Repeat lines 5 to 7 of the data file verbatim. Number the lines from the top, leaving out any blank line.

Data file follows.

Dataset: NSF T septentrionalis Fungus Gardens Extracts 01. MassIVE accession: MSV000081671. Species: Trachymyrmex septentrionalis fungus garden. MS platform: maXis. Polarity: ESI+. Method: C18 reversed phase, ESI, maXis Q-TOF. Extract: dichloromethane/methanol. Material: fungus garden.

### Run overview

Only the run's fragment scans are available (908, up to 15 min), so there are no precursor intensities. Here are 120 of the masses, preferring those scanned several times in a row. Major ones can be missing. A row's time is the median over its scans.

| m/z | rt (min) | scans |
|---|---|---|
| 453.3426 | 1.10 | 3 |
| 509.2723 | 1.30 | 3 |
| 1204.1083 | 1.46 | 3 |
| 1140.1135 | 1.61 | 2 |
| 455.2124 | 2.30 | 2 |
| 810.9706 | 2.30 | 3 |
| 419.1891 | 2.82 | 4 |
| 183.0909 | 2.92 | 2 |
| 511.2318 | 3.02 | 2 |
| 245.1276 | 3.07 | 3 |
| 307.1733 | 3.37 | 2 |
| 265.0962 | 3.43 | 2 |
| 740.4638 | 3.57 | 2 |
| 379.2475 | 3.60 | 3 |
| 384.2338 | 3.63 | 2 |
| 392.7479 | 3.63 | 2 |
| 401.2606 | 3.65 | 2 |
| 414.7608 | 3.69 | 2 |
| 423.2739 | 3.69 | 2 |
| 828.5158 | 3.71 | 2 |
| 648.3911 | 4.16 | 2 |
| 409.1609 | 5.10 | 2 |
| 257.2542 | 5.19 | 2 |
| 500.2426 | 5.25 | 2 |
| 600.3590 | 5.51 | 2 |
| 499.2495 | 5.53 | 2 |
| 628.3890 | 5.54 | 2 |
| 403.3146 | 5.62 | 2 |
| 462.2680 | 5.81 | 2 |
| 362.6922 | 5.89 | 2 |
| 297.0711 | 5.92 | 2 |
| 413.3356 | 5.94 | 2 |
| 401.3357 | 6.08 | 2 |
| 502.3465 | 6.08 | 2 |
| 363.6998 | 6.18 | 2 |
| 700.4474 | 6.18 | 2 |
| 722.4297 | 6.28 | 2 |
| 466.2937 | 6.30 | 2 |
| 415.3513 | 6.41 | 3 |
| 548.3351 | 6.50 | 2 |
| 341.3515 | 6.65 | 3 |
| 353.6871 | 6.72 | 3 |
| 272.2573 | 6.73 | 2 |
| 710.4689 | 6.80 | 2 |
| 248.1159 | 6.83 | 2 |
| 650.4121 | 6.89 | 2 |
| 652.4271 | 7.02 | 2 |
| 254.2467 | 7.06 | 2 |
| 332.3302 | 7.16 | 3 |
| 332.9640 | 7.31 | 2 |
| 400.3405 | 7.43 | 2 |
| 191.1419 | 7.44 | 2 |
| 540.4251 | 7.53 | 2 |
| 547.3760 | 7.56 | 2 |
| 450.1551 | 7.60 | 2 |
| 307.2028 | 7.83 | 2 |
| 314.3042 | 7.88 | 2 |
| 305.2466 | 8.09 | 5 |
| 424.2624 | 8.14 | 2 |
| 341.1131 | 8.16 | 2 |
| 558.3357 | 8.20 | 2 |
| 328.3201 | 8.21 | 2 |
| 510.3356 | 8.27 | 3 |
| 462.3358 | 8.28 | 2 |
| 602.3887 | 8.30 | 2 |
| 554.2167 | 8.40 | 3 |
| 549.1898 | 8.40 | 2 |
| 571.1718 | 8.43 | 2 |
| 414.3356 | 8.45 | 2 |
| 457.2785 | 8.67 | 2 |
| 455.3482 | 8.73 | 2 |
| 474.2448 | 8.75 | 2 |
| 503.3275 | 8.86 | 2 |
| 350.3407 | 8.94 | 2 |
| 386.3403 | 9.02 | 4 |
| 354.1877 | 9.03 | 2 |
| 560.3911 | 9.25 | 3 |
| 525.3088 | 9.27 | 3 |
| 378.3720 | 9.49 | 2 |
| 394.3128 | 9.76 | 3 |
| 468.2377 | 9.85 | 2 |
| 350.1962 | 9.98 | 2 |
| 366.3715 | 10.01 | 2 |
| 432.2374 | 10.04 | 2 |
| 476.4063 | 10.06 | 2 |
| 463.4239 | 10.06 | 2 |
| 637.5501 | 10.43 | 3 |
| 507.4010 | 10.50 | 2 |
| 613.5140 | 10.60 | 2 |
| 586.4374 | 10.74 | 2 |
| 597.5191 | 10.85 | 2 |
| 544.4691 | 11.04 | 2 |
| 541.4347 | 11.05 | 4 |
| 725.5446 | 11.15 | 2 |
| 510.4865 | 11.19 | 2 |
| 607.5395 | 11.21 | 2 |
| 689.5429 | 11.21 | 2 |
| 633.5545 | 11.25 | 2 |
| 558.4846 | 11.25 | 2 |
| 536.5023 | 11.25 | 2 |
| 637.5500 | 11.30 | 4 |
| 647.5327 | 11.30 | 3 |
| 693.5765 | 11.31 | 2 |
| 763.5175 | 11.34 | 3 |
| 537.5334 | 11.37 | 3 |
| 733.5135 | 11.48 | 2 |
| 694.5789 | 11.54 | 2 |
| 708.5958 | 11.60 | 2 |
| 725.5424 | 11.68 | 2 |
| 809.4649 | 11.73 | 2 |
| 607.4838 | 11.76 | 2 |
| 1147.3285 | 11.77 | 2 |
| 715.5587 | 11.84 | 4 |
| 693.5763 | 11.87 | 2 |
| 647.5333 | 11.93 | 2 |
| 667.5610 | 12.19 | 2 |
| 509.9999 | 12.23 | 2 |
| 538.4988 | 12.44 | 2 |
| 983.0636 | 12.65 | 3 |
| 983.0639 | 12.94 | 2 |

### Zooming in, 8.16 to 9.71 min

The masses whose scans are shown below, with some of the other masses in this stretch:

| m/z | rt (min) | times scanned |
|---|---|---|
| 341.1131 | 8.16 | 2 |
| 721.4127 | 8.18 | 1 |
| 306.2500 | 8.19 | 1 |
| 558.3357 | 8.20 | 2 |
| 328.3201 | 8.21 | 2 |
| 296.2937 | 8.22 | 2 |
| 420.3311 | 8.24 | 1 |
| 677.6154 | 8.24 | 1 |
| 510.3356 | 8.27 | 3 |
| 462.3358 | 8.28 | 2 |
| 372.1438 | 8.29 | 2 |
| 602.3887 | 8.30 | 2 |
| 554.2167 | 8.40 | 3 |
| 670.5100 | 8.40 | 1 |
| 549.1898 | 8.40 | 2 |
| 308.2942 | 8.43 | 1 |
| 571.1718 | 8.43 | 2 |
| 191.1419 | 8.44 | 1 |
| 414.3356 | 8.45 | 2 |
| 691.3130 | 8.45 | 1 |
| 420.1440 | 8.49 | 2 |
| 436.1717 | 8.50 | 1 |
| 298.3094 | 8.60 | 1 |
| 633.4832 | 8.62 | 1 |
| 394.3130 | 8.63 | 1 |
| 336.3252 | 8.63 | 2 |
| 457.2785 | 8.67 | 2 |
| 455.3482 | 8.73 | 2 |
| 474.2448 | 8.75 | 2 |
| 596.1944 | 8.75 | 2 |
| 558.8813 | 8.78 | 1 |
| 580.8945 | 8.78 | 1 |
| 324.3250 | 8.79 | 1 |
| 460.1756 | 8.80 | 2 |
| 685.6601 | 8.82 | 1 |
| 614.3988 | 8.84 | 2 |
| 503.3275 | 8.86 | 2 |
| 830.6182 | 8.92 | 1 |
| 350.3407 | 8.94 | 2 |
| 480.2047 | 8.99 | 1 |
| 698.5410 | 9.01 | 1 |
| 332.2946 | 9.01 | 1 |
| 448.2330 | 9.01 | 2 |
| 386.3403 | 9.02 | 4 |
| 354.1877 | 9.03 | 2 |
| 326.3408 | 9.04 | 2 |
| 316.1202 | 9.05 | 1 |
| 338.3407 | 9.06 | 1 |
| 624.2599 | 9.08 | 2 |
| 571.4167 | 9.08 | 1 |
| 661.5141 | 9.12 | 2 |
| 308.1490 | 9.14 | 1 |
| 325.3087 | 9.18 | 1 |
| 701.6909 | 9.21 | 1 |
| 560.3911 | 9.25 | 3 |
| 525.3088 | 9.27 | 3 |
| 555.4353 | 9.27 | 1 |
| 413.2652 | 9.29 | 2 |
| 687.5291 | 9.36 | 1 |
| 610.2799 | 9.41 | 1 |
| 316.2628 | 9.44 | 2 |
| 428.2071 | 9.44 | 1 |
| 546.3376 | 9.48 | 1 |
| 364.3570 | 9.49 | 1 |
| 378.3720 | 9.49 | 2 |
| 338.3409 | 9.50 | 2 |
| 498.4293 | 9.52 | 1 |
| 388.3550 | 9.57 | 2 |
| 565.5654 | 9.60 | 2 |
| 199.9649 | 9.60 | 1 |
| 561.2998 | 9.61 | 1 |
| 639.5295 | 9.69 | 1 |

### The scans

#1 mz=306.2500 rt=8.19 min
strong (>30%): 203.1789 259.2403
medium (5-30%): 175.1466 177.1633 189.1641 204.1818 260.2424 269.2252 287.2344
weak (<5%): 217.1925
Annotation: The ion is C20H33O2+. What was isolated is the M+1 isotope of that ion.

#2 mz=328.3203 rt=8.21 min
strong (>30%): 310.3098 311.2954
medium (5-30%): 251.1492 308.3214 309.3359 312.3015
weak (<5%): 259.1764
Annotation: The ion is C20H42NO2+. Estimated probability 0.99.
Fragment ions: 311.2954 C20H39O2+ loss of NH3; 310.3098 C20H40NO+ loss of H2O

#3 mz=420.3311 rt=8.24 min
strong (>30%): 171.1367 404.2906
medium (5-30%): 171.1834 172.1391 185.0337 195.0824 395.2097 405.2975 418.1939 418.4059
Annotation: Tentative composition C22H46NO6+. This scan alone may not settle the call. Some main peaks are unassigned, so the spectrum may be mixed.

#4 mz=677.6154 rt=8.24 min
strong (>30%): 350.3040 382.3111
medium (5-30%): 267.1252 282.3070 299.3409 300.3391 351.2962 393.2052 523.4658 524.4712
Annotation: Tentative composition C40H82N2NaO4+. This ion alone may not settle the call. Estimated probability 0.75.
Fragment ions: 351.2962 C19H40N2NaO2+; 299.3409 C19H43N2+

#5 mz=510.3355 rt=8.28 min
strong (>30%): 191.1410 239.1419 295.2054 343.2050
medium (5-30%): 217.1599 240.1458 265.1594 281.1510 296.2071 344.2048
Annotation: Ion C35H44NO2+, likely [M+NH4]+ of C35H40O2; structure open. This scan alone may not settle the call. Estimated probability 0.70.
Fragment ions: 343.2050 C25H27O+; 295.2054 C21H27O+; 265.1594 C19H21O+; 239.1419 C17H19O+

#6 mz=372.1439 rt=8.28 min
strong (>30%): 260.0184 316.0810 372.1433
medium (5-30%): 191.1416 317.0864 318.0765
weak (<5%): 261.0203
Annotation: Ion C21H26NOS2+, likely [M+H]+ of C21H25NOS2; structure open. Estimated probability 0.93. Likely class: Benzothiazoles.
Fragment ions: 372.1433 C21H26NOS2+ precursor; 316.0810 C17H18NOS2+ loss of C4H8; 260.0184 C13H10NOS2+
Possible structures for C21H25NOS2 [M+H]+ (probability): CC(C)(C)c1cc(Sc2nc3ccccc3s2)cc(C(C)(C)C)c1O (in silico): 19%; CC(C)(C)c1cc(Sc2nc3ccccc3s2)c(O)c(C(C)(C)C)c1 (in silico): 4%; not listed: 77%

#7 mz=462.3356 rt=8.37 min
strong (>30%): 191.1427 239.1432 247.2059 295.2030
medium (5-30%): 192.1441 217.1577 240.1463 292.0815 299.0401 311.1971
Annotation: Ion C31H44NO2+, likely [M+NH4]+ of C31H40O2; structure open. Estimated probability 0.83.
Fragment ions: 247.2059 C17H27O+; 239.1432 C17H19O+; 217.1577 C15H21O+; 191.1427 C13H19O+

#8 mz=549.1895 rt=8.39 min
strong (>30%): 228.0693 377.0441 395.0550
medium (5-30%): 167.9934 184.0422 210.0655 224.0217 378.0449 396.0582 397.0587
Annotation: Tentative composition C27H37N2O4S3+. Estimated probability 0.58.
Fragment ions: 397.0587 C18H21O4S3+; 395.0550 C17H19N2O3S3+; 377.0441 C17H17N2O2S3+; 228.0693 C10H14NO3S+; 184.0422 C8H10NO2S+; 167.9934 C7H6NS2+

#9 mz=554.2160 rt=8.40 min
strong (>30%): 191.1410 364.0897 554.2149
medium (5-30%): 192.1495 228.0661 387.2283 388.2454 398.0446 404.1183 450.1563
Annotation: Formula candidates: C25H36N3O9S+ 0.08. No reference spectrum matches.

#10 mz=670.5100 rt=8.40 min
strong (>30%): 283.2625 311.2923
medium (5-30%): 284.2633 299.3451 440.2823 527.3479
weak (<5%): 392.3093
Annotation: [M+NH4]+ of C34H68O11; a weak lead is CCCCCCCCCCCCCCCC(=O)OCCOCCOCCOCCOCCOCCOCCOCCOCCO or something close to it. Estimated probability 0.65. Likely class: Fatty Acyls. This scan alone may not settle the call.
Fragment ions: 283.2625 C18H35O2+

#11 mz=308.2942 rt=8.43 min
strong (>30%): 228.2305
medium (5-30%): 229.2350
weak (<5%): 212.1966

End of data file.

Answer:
|---|---|---|
| 453.3426 | 1.10 | 3 |
| 509.2723 | 1.30 | 3 |